When I told him that I love my job because I have all the creative freedom I need, he lamented that the software industry is not what it used to be and engineers are having less and less to do with the creative process while the managers make the decisions about what needs to be done and how. He wants to change fields but he has already invested so many years in IT security, and it is not always that easy. He will probably have to take a pay cut too.

Though he was born in the US, he grew up in a village in France with a population of about 5000. He biked to school through the woods. His father was a Particle Physicist who worked for the government.

I asked him, ' Don't you feel suffocated in this jungle of concrete?'

‘I don't live in this jungle,’ he said with a sheepish smile.

'Of course, I forget, you live in the hills!' I laughed.

Then he shared an interesting anecdote about how his next-door neighbor had to dig his own well because the Santa Clara County line ends just at his place. He talked about the renovations he made to his place recently and advised me against investing in properties in Florida and putting too many eggs in one basket. ‘There are several cost disadvantages to investing in different locations too,' he explained.

He married in 2013 after the US Supreme Court (in a 5-4 decision in the United States v. Windsor) declared that part of the federal Defense of Marriage Act (DOMA) which defined marriage solely as a legal union between a man and a woman was unconstitutional.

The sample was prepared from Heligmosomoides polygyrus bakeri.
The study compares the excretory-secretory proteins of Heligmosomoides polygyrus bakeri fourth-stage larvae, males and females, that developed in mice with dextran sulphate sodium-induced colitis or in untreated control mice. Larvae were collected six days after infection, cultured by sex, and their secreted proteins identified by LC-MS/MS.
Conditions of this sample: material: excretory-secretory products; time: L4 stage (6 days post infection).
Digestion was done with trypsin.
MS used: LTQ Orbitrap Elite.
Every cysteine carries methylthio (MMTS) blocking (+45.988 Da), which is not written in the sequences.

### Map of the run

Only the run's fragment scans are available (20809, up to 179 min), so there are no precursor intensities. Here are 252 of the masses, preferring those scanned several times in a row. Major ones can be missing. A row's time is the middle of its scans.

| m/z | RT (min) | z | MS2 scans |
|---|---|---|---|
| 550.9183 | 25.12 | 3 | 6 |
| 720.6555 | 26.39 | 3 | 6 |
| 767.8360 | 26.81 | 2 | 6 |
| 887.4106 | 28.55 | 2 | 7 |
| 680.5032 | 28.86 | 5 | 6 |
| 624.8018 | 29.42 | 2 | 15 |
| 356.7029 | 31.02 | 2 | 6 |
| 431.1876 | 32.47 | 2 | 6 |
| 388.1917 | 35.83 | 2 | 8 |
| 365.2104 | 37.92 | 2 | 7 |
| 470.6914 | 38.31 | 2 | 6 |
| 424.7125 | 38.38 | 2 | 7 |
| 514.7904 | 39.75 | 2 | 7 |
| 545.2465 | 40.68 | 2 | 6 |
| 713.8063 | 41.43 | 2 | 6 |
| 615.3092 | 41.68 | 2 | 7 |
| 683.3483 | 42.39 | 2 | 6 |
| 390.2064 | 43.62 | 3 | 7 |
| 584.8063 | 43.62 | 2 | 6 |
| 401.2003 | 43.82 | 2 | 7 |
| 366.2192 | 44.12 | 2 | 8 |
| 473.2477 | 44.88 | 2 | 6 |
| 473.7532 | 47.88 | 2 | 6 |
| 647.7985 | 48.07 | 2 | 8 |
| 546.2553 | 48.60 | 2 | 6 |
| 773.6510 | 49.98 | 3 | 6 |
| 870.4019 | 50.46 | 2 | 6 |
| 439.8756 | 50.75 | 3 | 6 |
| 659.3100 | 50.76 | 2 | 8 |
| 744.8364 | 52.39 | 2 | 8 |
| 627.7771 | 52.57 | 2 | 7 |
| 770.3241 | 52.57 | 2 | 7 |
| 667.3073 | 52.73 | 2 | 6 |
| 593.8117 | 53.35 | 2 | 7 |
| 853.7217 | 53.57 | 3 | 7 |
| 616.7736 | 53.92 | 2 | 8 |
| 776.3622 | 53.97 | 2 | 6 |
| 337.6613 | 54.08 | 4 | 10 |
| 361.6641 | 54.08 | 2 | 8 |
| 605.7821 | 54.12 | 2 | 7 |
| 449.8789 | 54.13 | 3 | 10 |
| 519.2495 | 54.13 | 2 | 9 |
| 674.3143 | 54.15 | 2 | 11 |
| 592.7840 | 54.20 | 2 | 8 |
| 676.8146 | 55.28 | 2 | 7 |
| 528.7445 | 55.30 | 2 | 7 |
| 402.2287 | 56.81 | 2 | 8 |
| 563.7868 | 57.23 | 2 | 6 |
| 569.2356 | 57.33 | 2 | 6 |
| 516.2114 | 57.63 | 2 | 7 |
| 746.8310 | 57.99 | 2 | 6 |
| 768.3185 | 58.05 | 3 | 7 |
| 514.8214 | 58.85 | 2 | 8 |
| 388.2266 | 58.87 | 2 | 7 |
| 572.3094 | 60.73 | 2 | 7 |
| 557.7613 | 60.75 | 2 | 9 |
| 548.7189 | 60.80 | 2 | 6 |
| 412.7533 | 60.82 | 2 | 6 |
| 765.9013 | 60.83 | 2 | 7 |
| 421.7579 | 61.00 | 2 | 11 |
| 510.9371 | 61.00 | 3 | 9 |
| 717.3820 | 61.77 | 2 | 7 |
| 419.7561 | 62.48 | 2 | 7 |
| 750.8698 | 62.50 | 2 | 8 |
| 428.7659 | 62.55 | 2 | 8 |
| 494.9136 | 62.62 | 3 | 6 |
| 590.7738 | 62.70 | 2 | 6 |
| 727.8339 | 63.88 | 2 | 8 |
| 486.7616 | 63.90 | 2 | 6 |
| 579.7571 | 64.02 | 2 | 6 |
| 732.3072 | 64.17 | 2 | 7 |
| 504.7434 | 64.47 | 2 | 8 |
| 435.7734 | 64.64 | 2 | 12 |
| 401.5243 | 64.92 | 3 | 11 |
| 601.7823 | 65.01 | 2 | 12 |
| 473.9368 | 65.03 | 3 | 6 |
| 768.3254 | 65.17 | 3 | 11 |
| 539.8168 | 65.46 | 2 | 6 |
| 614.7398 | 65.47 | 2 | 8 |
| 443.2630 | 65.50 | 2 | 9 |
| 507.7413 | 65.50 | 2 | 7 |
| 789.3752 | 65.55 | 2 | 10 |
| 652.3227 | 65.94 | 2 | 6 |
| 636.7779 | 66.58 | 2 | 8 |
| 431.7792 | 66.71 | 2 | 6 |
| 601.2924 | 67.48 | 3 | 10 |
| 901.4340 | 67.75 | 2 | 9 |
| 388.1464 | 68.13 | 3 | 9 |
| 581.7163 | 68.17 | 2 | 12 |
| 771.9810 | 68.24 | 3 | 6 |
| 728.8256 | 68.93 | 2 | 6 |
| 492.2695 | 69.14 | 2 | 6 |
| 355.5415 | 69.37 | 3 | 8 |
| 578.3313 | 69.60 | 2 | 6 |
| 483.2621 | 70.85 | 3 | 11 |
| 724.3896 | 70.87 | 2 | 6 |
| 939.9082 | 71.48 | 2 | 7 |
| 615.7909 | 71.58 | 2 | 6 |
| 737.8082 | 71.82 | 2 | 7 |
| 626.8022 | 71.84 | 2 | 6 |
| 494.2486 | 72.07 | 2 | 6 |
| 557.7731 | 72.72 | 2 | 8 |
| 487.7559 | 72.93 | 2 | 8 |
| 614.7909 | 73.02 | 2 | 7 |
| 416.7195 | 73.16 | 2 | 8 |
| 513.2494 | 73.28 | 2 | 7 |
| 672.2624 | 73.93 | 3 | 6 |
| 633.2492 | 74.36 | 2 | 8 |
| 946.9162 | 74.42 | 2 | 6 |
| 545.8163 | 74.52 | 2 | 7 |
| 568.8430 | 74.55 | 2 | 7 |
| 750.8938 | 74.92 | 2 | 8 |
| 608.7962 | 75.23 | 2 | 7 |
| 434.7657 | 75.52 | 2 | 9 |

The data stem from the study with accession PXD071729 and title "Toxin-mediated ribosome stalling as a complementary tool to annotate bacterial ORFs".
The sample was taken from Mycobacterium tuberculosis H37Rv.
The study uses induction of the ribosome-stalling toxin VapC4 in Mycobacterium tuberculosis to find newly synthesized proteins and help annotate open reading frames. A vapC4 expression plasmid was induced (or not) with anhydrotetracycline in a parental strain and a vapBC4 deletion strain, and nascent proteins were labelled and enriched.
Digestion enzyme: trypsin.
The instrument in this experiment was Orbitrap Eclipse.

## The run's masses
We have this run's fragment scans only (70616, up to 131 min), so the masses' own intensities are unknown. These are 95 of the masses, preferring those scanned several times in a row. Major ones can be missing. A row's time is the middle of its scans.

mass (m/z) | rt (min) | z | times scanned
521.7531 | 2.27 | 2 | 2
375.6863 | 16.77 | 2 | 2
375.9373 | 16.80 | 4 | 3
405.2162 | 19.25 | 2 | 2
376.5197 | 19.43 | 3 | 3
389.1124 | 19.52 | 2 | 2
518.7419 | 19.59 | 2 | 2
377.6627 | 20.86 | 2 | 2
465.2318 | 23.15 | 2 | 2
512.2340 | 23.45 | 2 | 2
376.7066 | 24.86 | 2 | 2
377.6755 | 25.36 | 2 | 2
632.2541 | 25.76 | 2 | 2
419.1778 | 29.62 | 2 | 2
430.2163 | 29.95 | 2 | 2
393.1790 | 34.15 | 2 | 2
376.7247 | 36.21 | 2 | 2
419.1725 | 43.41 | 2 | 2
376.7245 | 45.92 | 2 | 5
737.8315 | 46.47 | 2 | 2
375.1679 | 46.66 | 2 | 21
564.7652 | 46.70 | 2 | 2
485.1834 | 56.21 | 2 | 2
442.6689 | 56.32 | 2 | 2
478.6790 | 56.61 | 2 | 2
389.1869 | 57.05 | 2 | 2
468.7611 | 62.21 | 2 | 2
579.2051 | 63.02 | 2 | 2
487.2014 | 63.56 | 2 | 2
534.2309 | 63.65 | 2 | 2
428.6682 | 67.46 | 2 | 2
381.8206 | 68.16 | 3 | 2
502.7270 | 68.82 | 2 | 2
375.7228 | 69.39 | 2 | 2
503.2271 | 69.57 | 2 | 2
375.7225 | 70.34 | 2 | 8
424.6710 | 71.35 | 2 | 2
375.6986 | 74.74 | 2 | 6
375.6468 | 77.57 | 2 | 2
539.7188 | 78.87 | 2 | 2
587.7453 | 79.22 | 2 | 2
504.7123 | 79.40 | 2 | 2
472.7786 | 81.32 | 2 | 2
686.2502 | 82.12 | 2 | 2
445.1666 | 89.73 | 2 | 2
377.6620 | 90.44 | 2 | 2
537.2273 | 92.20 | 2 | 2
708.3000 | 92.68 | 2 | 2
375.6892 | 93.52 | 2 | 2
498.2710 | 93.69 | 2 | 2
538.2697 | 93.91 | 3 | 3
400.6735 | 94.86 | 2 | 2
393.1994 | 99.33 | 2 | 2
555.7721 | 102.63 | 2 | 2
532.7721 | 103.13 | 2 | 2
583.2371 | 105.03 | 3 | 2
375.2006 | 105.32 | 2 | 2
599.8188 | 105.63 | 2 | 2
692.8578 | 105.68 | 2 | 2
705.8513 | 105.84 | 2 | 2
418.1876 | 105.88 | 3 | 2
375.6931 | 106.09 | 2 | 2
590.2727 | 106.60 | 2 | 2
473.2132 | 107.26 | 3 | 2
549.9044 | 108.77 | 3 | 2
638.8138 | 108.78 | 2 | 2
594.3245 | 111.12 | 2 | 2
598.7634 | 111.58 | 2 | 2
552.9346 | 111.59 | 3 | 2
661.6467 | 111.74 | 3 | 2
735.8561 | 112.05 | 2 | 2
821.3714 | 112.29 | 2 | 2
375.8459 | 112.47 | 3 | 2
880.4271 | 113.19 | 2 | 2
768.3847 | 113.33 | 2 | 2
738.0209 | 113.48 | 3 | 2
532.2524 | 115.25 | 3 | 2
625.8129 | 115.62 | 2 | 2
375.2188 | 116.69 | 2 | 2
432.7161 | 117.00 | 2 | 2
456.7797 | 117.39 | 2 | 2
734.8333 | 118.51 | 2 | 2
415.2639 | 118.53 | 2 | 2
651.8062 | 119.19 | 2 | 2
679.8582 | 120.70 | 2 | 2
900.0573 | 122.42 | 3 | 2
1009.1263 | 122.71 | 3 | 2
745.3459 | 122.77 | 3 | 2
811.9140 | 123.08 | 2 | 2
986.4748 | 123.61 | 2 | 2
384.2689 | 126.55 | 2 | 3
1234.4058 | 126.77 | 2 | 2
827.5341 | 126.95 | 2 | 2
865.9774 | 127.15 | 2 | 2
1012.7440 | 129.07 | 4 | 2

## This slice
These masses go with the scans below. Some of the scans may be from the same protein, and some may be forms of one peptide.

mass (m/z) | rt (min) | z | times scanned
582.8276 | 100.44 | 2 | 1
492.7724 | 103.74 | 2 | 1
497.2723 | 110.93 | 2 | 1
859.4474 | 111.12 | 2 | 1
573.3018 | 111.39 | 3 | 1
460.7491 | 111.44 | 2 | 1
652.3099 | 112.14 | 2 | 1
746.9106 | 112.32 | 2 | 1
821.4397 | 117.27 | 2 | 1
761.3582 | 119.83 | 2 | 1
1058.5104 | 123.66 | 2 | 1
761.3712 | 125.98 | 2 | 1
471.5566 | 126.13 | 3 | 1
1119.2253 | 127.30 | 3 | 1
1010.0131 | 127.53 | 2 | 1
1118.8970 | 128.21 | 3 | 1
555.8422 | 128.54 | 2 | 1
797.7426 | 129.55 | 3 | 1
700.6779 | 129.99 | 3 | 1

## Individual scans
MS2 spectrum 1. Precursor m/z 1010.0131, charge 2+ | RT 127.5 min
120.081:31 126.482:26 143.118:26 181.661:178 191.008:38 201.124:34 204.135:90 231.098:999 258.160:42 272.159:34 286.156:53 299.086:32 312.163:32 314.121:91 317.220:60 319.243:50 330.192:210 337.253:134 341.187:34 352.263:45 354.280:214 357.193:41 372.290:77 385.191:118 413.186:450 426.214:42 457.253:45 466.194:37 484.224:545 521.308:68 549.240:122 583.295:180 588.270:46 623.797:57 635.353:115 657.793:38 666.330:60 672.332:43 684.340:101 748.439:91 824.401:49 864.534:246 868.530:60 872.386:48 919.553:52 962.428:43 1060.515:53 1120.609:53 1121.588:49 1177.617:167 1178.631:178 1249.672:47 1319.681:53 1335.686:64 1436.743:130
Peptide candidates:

He told me how he fought with the DMV in 2008 to get his vanity plate 'HIV POZ'. When he first applied, his request was rejected. At that time, the story caught the attention of some local news agencies. 'My three minutes of fame,' he joked. A DMV spokesperson had said that a team of personnel reviews vanity plates and determines whether submissions are inappropriate or offensive, from degrading sexual terms to negative references.

JP said, 'I don’t think it’s something you need to hide from or be ashamed of. I wanted to break the stigma associated with it. HIV negative means that the test conducted did not show the presence of HIV virus or any kind of antibodies. However, receiving a single negative test result is not confirmation that the individual does not currently have HIV, as tests have various window periods and need to be repeated for confirmation over time depending on one's sexual history.

All types of HIV tests have a window period, which varies from 1 to 12 weeks. 3% of HIV infections still show up negative on the most common screening test, the antibody test, after 12 weeks. This means even if you go get tested today, a negative result doesn't prove you are actually currently negative. It means you were negative as of 1 to 12 weeks ago with 97% confidence. The test can only confirm if you are currently positive, but cannot conclusively prove if you are currently negative.'

He sent me links to his blog, the treatments available, and advice for sexually active gay men.

‘How do you people react to the vanity plate on the streets?’, I asked.

Most people react positively, he said. ‘Some throw high fives on the freeway, a lot of people take pictures that I can see in my mirror. Many pedestrians on the street take pics too, but there are also assholes who cut me off for no reason.’ Then he shared a thread on an online forum which had an excerpt from a news article featuring his case and  some comments like:

‘And, of course, he drive's a Prius. Not only do we have to fear being run off the road by a Prius now we have to fear HIV POZ Priuses as well!’ 
‘Hope he is never in an accident that requires on scene medical assistance.’ 
‘Way to set yourself up for a hate crime, bro. There's being open, and then there's painting a target on yourself.’ 
‘If your car gets rear-ended by the aids Prius, is it gay too now?’